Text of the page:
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Subject:Re: Articles with Initialisms From:Joyce Flaherty <flahertj -at- SMTPGW -dot- LIEBERT -dot- COM> Date:Mon, 26 Feb 1996 14:51:26 EST
2/23/96 GMT, Katharine Woods wrote:
>I've had this (pronounciation) problem when documenting files
>by extension names. For
>example, ".INI" and ".EXE" files. Some people pronounce these as
>"dot ini" and "dot exe" (requiring an "a"), others as "ini" and "exe"
>(requiring an "an") and both groups get upset if the filename
>extension is preceded by the inappropriate article.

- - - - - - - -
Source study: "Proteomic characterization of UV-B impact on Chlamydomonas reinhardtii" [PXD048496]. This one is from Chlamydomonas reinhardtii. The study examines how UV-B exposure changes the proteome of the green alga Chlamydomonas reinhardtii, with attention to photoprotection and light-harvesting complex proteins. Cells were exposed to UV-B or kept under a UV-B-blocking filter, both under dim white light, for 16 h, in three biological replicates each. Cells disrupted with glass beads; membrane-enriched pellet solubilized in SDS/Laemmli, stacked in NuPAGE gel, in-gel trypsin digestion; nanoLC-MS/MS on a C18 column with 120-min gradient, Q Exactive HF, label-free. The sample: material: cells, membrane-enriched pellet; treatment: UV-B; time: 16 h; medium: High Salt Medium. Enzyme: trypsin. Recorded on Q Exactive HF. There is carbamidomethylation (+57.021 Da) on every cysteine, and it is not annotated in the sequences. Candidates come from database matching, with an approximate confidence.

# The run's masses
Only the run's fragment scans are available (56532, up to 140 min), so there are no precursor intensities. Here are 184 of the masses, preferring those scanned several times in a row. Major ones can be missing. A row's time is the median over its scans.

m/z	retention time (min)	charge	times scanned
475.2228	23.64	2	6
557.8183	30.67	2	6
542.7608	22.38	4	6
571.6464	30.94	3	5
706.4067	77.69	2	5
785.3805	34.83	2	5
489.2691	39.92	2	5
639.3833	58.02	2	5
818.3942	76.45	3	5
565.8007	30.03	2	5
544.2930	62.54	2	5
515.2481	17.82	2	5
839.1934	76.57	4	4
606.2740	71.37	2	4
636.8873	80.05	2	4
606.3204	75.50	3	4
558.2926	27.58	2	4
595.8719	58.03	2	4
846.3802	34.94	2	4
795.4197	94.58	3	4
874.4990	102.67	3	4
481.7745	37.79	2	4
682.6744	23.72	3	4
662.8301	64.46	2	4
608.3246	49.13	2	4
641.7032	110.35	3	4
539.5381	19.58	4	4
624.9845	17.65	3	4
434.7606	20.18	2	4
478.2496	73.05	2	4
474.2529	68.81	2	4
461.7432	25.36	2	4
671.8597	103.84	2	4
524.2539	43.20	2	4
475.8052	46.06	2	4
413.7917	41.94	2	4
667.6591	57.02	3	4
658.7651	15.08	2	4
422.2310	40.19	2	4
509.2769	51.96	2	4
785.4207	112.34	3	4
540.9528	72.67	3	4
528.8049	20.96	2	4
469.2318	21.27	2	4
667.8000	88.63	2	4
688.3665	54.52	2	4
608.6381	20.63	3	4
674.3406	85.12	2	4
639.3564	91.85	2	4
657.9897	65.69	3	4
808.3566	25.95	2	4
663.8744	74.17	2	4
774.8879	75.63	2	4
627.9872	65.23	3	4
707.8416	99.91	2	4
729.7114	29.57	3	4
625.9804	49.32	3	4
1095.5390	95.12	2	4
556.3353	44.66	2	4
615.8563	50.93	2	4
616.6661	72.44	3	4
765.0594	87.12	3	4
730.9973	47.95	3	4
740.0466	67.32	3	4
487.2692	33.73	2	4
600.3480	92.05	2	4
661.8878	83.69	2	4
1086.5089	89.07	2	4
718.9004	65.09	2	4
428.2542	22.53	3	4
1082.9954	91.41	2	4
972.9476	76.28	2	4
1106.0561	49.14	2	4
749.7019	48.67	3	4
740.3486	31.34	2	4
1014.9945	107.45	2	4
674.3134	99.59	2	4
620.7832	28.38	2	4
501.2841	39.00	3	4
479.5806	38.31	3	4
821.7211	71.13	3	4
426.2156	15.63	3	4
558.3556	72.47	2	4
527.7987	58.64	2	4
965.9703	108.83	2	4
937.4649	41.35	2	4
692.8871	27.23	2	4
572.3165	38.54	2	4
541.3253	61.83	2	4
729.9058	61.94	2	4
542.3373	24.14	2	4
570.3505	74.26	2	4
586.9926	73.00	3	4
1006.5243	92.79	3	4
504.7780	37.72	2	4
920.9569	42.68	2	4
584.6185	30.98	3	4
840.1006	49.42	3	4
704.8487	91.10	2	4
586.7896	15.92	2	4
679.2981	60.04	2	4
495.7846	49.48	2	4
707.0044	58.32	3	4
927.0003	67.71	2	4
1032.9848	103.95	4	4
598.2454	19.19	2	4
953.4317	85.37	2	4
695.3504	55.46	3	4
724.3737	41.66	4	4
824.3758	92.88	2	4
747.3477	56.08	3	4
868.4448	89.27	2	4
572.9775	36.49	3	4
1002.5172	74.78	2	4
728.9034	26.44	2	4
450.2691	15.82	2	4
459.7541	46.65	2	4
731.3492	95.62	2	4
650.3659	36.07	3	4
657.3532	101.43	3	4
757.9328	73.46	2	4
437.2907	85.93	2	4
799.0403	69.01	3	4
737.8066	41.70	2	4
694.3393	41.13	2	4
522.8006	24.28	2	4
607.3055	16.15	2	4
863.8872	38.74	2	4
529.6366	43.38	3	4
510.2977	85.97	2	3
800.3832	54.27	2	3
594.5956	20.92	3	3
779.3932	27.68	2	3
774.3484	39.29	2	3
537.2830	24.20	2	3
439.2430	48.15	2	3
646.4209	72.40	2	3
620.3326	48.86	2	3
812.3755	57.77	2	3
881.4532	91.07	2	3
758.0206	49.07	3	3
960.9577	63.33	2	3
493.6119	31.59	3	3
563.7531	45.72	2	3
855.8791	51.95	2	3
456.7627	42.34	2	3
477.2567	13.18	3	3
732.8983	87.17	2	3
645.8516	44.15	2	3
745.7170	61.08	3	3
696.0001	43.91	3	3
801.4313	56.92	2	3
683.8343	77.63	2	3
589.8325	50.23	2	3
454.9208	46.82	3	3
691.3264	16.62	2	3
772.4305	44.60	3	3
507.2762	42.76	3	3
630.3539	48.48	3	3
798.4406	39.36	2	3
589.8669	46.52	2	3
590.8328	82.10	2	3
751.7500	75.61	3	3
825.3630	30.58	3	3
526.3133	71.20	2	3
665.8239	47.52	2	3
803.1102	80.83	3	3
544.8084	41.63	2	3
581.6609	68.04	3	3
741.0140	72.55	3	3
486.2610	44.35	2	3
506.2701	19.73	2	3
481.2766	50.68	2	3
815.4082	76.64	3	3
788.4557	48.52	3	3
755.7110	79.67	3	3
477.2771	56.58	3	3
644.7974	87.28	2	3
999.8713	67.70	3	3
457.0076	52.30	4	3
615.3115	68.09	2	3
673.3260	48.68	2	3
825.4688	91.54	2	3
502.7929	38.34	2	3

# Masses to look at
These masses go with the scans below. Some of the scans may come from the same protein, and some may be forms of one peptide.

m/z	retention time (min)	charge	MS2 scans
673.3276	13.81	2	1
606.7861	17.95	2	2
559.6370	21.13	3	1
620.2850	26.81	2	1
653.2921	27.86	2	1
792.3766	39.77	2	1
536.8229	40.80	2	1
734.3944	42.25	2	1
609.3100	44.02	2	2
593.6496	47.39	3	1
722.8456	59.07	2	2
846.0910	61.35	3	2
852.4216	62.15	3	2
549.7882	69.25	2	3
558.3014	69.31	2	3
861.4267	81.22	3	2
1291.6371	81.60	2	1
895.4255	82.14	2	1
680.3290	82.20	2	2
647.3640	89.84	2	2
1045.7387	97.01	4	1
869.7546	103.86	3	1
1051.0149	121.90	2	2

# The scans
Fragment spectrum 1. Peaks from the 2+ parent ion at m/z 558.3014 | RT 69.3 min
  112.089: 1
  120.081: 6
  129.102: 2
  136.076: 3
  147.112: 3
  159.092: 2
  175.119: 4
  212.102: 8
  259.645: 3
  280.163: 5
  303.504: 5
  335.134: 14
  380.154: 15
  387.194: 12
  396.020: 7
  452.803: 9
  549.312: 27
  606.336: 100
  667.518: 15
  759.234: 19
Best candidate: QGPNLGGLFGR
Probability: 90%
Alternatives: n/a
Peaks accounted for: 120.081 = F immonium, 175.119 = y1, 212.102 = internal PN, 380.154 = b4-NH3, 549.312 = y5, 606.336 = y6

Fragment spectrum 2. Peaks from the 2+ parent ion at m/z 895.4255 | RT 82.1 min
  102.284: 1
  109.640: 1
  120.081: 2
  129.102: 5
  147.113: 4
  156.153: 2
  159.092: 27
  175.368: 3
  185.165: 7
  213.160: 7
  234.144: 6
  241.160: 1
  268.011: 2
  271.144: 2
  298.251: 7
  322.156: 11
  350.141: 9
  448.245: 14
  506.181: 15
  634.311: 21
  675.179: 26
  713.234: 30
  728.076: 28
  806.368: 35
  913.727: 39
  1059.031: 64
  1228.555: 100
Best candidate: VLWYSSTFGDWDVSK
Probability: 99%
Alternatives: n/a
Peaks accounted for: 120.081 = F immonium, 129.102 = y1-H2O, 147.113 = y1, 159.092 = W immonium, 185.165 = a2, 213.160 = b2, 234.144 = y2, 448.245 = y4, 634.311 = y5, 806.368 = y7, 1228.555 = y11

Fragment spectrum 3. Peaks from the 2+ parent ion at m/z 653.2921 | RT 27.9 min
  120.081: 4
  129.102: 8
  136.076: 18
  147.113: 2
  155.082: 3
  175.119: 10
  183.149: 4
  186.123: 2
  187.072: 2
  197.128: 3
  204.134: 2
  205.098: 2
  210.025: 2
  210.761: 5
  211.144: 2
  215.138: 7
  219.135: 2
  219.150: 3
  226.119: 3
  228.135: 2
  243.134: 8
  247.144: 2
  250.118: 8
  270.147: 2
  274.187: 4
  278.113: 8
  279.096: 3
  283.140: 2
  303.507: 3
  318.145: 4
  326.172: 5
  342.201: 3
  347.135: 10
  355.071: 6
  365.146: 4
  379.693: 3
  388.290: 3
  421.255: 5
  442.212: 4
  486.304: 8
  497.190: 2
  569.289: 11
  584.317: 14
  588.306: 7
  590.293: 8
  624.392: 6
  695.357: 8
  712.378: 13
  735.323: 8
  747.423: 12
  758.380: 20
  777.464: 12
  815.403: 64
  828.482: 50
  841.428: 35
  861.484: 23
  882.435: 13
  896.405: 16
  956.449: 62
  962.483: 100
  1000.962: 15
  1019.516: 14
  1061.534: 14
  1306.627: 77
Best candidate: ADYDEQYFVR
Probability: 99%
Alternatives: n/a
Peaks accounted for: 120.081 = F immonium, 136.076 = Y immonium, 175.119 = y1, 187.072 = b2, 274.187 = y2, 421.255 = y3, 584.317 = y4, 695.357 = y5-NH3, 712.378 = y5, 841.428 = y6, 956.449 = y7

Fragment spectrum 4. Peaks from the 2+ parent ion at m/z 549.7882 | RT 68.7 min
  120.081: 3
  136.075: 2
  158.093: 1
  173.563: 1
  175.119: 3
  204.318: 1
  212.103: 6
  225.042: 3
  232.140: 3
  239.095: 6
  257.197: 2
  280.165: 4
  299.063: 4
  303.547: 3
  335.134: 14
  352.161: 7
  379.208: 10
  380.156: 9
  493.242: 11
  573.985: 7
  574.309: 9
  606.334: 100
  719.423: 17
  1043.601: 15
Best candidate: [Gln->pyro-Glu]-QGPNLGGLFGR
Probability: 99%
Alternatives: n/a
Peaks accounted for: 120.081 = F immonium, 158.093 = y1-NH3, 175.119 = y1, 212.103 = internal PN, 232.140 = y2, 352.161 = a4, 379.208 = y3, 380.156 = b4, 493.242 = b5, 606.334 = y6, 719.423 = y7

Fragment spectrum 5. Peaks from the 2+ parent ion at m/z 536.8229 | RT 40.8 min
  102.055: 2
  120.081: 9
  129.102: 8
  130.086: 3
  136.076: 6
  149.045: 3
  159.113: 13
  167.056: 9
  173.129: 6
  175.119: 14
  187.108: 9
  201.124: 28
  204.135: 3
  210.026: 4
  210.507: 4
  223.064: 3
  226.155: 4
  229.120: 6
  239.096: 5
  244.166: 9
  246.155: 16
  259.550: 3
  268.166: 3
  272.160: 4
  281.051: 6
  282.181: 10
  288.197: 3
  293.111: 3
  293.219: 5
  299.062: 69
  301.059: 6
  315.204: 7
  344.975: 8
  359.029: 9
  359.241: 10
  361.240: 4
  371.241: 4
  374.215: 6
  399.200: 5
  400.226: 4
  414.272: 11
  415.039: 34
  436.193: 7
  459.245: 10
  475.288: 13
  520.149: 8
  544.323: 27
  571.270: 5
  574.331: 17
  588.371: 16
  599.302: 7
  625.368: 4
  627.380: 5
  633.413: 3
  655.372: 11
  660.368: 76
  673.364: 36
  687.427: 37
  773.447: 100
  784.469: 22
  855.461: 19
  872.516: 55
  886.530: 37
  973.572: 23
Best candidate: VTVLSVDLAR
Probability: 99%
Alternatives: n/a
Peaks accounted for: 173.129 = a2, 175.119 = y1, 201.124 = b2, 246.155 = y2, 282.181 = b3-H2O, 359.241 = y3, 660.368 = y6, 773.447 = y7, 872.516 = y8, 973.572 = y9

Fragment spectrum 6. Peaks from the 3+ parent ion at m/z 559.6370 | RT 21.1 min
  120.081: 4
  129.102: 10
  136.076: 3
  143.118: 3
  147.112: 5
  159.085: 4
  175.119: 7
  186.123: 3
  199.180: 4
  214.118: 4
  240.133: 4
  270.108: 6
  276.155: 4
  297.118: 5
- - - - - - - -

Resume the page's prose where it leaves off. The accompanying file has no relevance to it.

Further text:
I agree with Sue Gallagher, the INI file works.
FYI that might help you to take a decision:
The INI convention comes from the mainframe environment.
Before you can do anything with your program, you
have to INItialize your registers. Normally a company puts
an INIT macro to good old maclib to do this for you. At the
end of your program, you clean up after yourself. Of course,
FINIT is going to do this for you.
In our PC environment, Mr Gates initializes for you with the INI
files. Sometimes Mr Gates cleans up for you. Sometimes he does
not. If you had the FIN files, you wouldn't have to routinely
delete your *.TMP files in \windows, \windows\system, and other
More FYI for the non-prgrammer types: EXE is the mainframe EXEC.
BAT is the mainframe batch file or Job Control Language (JCL) you
use to send a job. There are many borrowed terms. These are
a few you see every day.
flahertj -at- smtpwg -dot- liebert -dot- com